Taking advice to broaden the board, Berry had hired the merchant banker Christopher Castleman to be chief executive. He lasted two months. 'I was like a kid let loose in a sweet shop,' Berry admitted at the time. Castleman was not prepared to be treated like a quarter of sherbert. More seriously, Berry was not getting on with Mitchell Fromstein, the tough American who had insisted on autonomy in running Manpower as the price of agreeing the pounds 800m deal. That was to lead to his downfall, but while he was still at the helm Berry lent pounds 25m of Blue Arrow's money to the colourful Peter de Savary, one-time owner of Land's End, to develop part of Canvey Island, Essex. That deal, allegedly undertaken by Berry without formal approval from the board, became the subject of the DTI inquiry into Berry's management methods.
'I would not have done the Canvey Island deal if I had my time again, that goes without saying,' Berry admitted. 'I should have stuck purely to recruitment instead of looking at alternatives. But if you look at the evidence, they say I misled the board over Canvey Island. The only contemporaneous notes - which are there for all to see - are the board minutes which say 'proceed with caution' and more importantly the company secretary's handwritten notes at that time. Those notes say that the board agreed to proceed.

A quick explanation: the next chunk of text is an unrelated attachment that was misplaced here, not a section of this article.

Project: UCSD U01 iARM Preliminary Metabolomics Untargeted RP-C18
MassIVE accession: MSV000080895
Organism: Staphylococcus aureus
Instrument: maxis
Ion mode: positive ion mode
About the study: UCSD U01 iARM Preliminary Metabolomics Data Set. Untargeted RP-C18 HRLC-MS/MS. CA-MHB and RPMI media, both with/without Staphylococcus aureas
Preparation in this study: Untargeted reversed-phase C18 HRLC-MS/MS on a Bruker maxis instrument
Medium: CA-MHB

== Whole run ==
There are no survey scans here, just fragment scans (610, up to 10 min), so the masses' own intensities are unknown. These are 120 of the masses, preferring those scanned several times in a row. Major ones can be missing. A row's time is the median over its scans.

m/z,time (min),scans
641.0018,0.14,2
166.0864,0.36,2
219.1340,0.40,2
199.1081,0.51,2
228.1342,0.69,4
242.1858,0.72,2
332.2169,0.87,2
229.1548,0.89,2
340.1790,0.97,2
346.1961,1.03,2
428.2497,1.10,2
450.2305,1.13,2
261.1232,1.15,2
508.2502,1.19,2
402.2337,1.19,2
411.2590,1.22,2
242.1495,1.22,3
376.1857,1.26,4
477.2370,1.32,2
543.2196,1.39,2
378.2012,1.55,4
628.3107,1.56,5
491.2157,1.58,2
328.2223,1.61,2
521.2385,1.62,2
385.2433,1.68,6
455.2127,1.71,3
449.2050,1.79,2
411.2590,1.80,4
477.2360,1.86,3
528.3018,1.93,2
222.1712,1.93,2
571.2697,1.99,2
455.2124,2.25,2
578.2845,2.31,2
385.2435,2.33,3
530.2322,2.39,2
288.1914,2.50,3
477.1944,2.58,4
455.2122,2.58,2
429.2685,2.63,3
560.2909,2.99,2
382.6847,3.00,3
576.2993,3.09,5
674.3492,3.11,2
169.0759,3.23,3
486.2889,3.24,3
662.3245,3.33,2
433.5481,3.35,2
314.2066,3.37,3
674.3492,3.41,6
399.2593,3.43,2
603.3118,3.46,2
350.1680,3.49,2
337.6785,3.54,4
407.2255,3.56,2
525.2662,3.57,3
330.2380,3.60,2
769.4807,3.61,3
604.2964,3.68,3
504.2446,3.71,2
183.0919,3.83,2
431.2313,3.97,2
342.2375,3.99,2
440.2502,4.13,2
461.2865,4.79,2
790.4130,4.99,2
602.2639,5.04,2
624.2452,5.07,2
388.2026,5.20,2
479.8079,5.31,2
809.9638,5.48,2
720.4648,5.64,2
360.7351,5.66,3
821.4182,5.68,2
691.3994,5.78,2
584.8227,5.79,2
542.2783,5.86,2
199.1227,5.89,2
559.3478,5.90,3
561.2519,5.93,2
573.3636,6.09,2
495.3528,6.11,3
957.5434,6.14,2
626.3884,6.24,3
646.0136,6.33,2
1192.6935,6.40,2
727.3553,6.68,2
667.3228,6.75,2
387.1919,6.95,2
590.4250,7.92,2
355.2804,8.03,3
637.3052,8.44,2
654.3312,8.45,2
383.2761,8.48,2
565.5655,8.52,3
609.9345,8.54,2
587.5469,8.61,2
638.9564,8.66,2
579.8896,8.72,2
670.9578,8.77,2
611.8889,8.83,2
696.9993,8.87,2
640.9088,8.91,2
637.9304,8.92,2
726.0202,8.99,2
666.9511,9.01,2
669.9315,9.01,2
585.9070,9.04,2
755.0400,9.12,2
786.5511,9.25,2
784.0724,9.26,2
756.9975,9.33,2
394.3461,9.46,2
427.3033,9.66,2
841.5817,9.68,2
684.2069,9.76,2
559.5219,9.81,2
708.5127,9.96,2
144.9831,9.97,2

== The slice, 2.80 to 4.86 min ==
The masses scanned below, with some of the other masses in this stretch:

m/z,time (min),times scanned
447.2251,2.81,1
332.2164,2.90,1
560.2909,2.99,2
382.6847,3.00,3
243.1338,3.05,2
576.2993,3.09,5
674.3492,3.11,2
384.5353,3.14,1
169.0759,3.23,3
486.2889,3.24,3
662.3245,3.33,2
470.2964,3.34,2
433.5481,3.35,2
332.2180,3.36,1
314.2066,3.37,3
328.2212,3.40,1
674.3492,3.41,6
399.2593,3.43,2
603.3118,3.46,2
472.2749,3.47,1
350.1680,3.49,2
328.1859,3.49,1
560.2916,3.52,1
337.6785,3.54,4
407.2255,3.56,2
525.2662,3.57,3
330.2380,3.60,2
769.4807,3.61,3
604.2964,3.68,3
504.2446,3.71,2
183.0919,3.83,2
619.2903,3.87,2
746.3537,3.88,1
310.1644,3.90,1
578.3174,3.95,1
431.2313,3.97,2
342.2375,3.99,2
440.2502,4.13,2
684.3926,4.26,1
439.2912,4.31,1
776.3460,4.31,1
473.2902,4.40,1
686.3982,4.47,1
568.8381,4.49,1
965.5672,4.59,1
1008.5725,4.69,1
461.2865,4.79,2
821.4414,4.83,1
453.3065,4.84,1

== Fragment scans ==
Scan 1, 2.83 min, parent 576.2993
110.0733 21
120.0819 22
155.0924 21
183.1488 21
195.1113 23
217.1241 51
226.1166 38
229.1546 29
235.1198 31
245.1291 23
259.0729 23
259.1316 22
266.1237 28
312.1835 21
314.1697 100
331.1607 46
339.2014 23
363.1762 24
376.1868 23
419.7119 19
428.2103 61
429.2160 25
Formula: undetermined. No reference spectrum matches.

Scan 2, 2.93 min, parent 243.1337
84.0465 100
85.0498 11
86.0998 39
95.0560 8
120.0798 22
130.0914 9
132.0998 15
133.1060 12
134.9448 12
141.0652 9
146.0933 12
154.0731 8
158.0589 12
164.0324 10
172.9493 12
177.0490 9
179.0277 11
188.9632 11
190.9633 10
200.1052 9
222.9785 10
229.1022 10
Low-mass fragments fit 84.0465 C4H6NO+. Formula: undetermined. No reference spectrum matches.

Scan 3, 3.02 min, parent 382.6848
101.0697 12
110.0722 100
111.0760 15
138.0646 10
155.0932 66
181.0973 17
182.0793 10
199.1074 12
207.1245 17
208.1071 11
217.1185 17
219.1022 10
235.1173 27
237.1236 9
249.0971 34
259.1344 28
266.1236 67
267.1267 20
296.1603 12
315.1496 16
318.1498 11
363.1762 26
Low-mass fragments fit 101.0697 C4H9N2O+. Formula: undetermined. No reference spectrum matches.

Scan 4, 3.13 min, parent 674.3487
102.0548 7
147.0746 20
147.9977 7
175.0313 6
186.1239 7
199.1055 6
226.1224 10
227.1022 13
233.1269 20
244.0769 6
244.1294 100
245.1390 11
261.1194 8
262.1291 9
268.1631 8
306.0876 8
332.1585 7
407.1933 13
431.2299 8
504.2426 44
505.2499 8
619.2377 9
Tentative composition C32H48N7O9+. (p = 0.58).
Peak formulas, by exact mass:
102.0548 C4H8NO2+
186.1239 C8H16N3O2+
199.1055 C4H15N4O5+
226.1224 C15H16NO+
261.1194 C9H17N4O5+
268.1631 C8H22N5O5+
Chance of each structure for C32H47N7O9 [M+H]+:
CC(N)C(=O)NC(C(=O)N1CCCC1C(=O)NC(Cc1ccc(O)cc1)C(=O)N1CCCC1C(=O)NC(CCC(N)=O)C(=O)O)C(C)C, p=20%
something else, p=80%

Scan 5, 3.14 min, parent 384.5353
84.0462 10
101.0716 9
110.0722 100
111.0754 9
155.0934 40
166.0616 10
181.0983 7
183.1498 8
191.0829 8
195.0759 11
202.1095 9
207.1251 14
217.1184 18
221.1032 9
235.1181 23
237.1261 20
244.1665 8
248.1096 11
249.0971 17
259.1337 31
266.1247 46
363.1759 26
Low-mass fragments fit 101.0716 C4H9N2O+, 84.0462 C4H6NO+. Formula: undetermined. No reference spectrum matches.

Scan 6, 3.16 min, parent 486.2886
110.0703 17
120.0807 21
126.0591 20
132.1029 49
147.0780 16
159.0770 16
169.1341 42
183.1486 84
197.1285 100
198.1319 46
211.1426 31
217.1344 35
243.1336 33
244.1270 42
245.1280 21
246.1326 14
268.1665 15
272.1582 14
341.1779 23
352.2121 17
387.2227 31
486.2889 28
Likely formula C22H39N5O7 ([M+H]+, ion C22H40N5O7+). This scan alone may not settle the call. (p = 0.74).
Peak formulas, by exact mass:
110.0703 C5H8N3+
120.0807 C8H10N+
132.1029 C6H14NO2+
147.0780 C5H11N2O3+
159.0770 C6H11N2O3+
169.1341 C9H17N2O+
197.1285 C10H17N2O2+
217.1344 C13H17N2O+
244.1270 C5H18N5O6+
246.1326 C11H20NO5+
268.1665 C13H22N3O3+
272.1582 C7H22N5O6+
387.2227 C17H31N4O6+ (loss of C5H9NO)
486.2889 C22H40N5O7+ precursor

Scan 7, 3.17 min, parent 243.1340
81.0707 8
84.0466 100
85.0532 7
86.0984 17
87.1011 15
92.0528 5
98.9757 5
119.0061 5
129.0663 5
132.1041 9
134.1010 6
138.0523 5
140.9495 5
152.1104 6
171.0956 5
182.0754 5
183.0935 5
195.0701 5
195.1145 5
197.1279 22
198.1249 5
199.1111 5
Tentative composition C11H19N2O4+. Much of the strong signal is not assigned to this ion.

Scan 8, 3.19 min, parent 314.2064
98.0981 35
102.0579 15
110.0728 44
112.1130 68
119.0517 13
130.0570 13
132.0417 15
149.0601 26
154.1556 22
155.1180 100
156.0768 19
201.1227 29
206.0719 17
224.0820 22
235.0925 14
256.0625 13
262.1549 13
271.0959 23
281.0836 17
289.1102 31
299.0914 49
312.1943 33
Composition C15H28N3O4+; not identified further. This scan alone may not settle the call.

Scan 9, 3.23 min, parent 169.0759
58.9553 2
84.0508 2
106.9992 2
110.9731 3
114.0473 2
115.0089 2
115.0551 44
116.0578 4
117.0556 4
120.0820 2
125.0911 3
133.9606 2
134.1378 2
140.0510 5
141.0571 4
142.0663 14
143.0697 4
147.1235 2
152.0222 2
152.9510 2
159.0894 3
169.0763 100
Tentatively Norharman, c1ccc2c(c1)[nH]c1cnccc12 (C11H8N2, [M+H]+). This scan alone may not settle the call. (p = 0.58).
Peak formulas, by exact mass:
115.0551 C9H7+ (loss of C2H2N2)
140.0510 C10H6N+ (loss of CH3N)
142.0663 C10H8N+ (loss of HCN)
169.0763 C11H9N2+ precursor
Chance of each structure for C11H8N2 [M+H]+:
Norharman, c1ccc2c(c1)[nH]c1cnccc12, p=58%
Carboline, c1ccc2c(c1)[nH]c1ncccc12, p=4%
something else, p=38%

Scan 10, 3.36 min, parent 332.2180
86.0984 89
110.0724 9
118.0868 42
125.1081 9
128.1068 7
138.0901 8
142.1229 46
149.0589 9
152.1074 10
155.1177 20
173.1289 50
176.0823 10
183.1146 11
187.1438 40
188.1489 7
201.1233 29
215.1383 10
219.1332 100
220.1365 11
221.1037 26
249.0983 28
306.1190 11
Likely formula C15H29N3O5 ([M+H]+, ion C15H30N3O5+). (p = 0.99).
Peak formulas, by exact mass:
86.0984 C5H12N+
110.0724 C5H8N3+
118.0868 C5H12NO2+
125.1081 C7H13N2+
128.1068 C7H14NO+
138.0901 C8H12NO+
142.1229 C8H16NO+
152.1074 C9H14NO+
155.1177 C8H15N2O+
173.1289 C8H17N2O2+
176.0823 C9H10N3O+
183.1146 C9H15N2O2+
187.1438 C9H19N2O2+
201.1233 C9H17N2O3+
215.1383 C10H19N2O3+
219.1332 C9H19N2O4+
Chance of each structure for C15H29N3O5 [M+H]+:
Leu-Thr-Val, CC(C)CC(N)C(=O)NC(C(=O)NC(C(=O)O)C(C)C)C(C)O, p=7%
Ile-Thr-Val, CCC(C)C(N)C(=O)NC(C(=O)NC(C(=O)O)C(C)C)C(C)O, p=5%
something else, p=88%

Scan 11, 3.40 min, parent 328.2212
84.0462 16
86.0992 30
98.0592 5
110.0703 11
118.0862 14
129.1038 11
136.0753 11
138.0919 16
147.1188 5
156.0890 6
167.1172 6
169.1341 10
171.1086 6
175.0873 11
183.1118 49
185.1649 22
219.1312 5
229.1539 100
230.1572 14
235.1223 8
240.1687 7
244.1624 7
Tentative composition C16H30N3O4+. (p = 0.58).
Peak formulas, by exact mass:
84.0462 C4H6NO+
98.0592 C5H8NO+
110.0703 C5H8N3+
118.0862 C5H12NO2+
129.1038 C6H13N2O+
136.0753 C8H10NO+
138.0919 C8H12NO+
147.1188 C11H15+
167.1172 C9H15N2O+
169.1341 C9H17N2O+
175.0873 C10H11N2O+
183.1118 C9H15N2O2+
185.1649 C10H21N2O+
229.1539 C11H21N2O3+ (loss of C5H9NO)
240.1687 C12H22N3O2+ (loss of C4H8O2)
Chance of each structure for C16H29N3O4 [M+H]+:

'As my QC said in his summing-up to the inquiry, 'I can only put it to you that this is an attempt to get Mr Berry.' Those were the very words he used. People say it was political. But I don't understand what was political, or why it was political.'
Many of Berry's friends would say that therein lies his charm. He has a disarming frankness, which supports the view of one former colleague, that he 'was never a crook by any stretch of the imagination'.
The son of a self-taught, self- employed electrical contractor in Edmonton, a working-class district near Tottenham, Berry went to Latimer Upper grammar school and emerged in his teens as a talented all-round sportsman - mainly boxing, cricket and soccer. He nearly made the Olympic boxing team, played cricket for Middlesex Young Amateurs and became an apprentice professional at Spurs.
But it did not last. 'I was good at all sports at 18. But by the time I was 20, I was useless,' he said dismissively. 'I mean, I was still pretty handy, but I was just not good enough to make the grade as a pro.'